Cohabitation Agreements & Disputes
There is a common misconception that if an unmarried couple live together, they will be considered ‘common law’ spouses and will benefit from the same rights which are bestowed upon a married couple. This is not the case. The Courts in England and Wales do not recognise ‘common law’ husbands and wives.
It is often the case in cohabitation cases that one of the parties will find it difficult to prove that they have acquired an interest in certain assets (particularly if these are not held jointly), such as property. A common example is where a property in which the parties live is registered in only one name. A number of factors will be taken into account by the Courts including financial contributions and intentions. The onus falls on the party who is not registered as a legal owner to assert that they hold an interest in the property. There are ways of evidencing a "beneficial" interest in property if your name does not appear on the deeds which we can discuss with you in depth along with the merits of any claim.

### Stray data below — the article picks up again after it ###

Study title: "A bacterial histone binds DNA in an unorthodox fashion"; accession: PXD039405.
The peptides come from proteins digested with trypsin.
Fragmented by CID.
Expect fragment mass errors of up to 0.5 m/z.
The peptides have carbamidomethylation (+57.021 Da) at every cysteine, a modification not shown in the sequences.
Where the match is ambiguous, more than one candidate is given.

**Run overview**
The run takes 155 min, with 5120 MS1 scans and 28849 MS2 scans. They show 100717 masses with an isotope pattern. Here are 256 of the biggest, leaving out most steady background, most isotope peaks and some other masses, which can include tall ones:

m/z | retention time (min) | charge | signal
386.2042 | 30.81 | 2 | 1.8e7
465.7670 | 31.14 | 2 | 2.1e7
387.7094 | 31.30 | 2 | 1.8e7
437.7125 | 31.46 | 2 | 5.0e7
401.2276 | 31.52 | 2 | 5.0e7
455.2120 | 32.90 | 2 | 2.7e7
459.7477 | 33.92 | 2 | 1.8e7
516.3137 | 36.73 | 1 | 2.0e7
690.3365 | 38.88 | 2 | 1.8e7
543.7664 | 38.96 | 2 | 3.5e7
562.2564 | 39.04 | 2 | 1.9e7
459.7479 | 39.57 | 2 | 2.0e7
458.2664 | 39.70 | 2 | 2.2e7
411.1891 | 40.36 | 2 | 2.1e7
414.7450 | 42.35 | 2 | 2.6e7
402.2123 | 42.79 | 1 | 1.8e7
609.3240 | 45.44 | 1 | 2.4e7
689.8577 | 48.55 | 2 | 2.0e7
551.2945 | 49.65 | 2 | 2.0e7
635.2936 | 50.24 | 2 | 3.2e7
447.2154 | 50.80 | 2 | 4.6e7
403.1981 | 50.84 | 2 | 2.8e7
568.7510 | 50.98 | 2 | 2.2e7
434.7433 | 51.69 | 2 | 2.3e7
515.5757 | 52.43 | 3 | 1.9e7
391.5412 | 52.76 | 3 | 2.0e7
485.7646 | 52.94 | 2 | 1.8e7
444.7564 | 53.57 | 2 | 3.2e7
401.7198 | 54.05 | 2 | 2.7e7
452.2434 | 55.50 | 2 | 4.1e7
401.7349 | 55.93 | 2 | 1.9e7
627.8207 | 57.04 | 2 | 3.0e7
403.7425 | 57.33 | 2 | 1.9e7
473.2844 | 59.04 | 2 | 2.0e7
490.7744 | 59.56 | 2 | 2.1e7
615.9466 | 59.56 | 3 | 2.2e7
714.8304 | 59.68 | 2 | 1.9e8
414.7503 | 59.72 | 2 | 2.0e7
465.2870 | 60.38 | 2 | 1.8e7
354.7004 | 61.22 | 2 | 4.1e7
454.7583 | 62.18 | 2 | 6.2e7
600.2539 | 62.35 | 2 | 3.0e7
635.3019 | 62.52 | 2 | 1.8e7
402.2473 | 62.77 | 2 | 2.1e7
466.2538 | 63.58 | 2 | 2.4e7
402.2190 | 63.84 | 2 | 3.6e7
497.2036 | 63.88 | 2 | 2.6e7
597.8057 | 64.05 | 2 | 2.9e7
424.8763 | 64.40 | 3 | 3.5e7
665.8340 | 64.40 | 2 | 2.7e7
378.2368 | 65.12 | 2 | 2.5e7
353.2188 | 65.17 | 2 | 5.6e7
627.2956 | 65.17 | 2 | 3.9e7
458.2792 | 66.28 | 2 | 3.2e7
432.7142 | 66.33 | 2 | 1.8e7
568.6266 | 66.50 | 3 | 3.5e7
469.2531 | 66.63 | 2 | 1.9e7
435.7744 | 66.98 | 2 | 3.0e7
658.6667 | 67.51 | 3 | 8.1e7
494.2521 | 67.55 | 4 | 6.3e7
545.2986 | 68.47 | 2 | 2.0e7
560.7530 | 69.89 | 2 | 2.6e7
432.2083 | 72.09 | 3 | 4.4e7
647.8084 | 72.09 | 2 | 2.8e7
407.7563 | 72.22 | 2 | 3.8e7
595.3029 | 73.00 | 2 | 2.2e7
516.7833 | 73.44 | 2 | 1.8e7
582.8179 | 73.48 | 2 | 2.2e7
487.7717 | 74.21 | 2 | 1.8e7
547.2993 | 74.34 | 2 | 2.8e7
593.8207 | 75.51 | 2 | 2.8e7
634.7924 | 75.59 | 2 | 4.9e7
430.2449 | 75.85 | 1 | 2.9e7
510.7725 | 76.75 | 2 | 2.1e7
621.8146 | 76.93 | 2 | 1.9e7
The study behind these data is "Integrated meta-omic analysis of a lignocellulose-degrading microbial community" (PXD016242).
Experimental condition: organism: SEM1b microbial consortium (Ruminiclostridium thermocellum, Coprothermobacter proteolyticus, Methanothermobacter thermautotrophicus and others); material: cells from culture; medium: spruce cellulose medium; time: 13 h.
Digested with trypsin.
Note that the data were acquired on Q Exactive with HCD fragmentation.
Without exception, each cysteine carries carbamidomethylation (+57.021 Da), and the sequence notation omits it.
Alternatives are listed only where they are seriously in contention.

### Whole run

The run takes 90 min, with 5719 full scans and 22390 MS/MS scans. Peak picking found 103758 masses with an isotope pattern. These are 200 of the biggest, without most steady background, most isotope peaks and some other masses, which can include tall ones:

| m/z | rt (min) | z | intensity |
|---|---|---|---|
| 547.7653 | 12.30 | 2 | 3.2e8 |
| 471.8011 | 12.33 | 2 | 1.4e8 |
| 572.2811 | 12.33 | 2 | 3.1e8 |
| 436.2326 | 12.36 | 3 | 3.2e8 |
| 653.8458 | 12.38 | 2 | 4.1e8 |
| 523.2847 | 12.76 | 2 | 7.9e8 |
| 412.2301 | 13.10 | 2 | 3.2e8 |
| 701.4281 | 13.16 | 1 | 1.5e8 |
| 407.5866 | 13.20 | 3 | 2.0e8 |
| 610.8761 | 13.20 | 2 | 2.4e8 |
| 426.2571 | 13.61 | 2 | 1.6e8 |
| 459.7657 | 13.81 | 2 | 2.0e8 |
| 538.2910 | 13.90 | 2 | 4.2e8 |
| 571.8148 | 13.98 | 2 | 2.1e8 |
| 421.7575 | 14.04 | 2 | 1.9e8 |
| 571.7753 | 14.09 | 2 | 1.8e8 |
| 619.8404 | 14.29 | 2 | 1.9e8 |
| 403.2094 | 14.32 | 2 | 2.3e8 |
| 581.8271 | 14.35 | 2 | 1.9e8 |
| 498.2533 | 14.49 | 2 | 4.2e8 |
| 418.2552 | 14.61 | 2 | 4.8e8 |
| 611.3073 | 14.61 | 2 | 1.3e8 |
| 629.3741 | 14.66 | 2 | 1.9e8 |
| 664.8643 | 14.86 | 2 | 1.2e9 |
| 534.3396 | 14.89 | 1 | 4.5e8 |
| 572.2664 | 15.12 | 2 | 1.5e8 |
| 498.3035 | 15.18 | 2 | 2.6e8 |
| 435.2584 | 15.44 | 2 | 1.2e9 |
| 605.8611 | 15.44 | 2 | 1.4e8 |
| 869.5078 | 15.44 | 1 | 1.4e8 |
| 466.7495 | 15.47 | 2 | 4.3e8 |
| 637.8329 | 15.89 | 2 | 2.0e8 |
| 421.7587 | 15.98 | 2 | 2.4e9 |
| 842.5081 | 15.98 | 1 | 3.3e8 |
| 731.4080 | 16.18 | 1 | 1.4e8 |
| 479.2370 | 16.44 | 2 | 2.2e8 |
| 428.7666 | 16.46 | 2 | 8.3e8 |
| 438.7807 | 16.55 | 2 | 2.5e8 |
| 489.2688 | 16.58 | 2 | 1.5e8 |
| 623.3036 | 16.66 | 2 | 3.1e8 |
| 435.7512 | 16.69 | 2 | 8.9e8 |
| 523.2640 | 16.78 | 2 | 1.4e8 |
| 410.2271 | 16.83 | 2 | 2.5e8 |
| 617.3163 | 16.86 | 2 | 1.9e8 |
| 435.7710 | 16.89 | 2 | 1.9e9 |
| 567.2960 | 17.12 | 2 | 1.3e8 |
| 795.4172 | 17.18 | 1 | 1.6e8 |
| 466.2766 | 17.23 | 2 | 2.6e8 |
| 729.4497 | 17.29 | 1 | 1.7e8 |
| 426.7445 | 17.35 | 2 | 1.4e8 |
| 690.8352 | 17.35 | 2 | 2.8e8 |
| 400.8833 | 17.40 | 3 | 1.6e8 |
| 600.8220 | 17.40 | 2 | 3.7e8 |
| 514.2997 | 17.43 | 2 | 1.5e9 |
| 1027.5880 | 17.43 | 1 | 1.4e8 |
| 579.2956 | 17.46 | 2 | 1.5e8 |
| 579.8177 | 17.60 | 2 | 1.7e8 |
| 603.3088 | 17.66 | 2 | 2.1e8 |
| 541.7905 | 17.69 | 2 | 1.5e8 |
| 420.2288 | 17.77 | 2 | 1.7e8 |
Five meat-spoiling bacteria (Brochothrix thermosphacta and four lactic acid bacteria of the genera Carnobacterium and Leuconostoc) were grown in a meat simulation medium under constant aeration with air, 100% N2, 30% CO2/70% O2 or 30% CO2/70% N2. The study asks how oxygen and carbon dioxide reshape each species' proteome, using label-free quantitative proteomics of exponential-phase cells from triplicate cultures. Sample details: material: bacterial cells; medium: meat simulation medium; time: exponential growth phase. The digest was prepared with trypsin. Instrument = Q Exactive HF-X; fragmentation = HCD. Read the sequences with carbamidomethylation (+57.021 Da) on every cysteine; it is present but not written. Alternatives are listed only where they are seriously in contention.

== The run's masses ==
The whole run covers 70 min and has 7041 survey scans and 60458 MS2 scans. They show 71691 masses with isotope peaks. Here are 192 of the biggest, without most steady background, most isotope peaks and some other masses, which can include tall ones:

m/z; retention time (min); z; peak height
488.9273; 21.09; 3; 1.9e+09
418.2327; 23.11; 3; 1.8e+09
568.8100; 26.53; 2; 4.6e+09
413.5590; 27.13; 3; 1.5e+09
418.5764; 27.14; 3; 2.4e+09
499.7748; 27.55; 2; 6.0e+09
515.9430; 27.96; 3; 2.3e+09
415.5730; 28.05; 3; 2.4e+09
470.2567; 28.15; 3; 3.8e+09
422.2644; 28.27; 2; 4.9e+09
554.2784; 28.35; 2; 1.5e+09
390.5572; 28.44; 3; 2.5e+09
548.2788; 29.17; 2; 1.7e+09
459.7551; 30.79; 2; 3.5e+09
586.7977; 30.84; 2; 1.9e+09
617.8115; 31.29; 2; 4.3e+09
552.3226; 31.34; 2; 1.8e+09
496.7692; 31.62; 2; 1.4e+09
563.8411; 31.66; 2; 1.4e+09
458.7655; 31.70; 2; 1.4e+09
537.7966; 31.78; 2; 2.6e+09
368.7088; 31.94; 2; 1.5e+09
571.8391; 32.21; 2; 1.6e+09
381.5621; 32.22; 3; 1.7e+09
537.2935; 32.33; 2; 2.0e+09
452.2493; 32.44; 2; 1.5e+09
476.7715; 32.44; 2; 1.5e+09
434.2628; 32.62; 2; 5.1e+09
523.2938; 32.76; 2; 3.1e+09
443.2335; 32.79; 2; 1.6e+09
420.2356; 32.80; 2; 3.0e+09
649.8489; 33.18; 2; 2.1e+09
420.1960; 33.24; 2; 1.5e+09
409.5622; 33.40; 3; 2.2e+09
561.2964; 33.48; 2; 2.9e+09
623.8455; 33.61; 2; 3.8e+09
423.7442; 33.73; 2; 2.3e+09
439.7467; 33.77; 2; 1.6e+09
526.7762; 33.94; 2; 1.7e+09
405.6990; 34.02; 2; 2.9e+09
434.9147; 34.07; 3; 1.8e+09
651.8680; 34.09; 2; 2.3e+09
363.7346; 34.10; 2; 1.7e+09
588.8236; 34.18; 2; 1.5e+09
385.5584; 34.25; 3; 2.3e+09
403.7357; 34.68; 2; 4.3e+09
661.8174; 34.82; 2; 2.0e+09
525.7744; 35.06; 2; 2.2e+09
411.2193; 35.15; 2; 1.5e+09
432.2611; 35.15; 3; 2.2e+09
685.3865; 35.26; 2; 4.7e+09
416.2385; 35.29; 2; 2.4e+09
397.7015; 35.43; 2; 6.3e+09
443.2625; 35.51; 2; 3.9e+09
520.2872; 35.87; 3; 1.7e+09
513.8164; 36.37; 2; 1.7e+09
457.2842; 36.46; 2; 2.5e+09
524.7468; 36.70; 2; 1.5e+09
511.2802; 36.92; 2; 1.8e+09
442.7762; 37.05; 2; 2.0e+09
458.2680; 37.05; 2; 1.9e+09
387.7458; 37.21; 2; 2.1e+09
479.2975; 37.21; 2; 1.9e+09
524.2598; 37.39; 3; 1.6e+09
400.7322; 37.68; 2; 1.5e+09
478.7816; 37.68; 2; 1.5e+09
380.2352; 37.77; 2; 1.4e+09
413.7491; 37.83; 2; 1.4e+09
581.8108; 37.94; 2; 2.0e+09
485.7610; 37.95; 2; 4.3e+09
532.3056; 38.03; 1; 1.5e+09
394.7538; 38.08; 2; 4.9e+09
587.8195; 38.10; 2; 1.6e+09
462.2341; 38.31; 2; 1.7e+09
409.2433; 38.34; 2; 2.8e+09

In order to avoid such disputes, it has become increasingly common for cohabitees to enter into an agreement seeking to regulate the basis of their cohabitation. The agreement will usually direct how the net equity in any property is to be divided on an eventual sale and can also regulate how other assets and finances should be apportioned on the unfortunate breakdown of a relationship. Although people are reluctant to consider these agreements at the outset of a relationship, the advantages of having such an agreement should not be underestimated. A properly drafted agreement can prevent the emotional stress and costs of entering into lengthy litigation to solve any dispute.
Contact us for Advice
We are experts in drafting these types of documents and have the necessary litigation expertise to advise on any disputes arising from an existing agreement.
If you would like to discuss any family law matter with one of our solicitors, please contact us so we may fully understand your requirements. Contact us by phone on 020 7723 3040 or by email at email@example.com.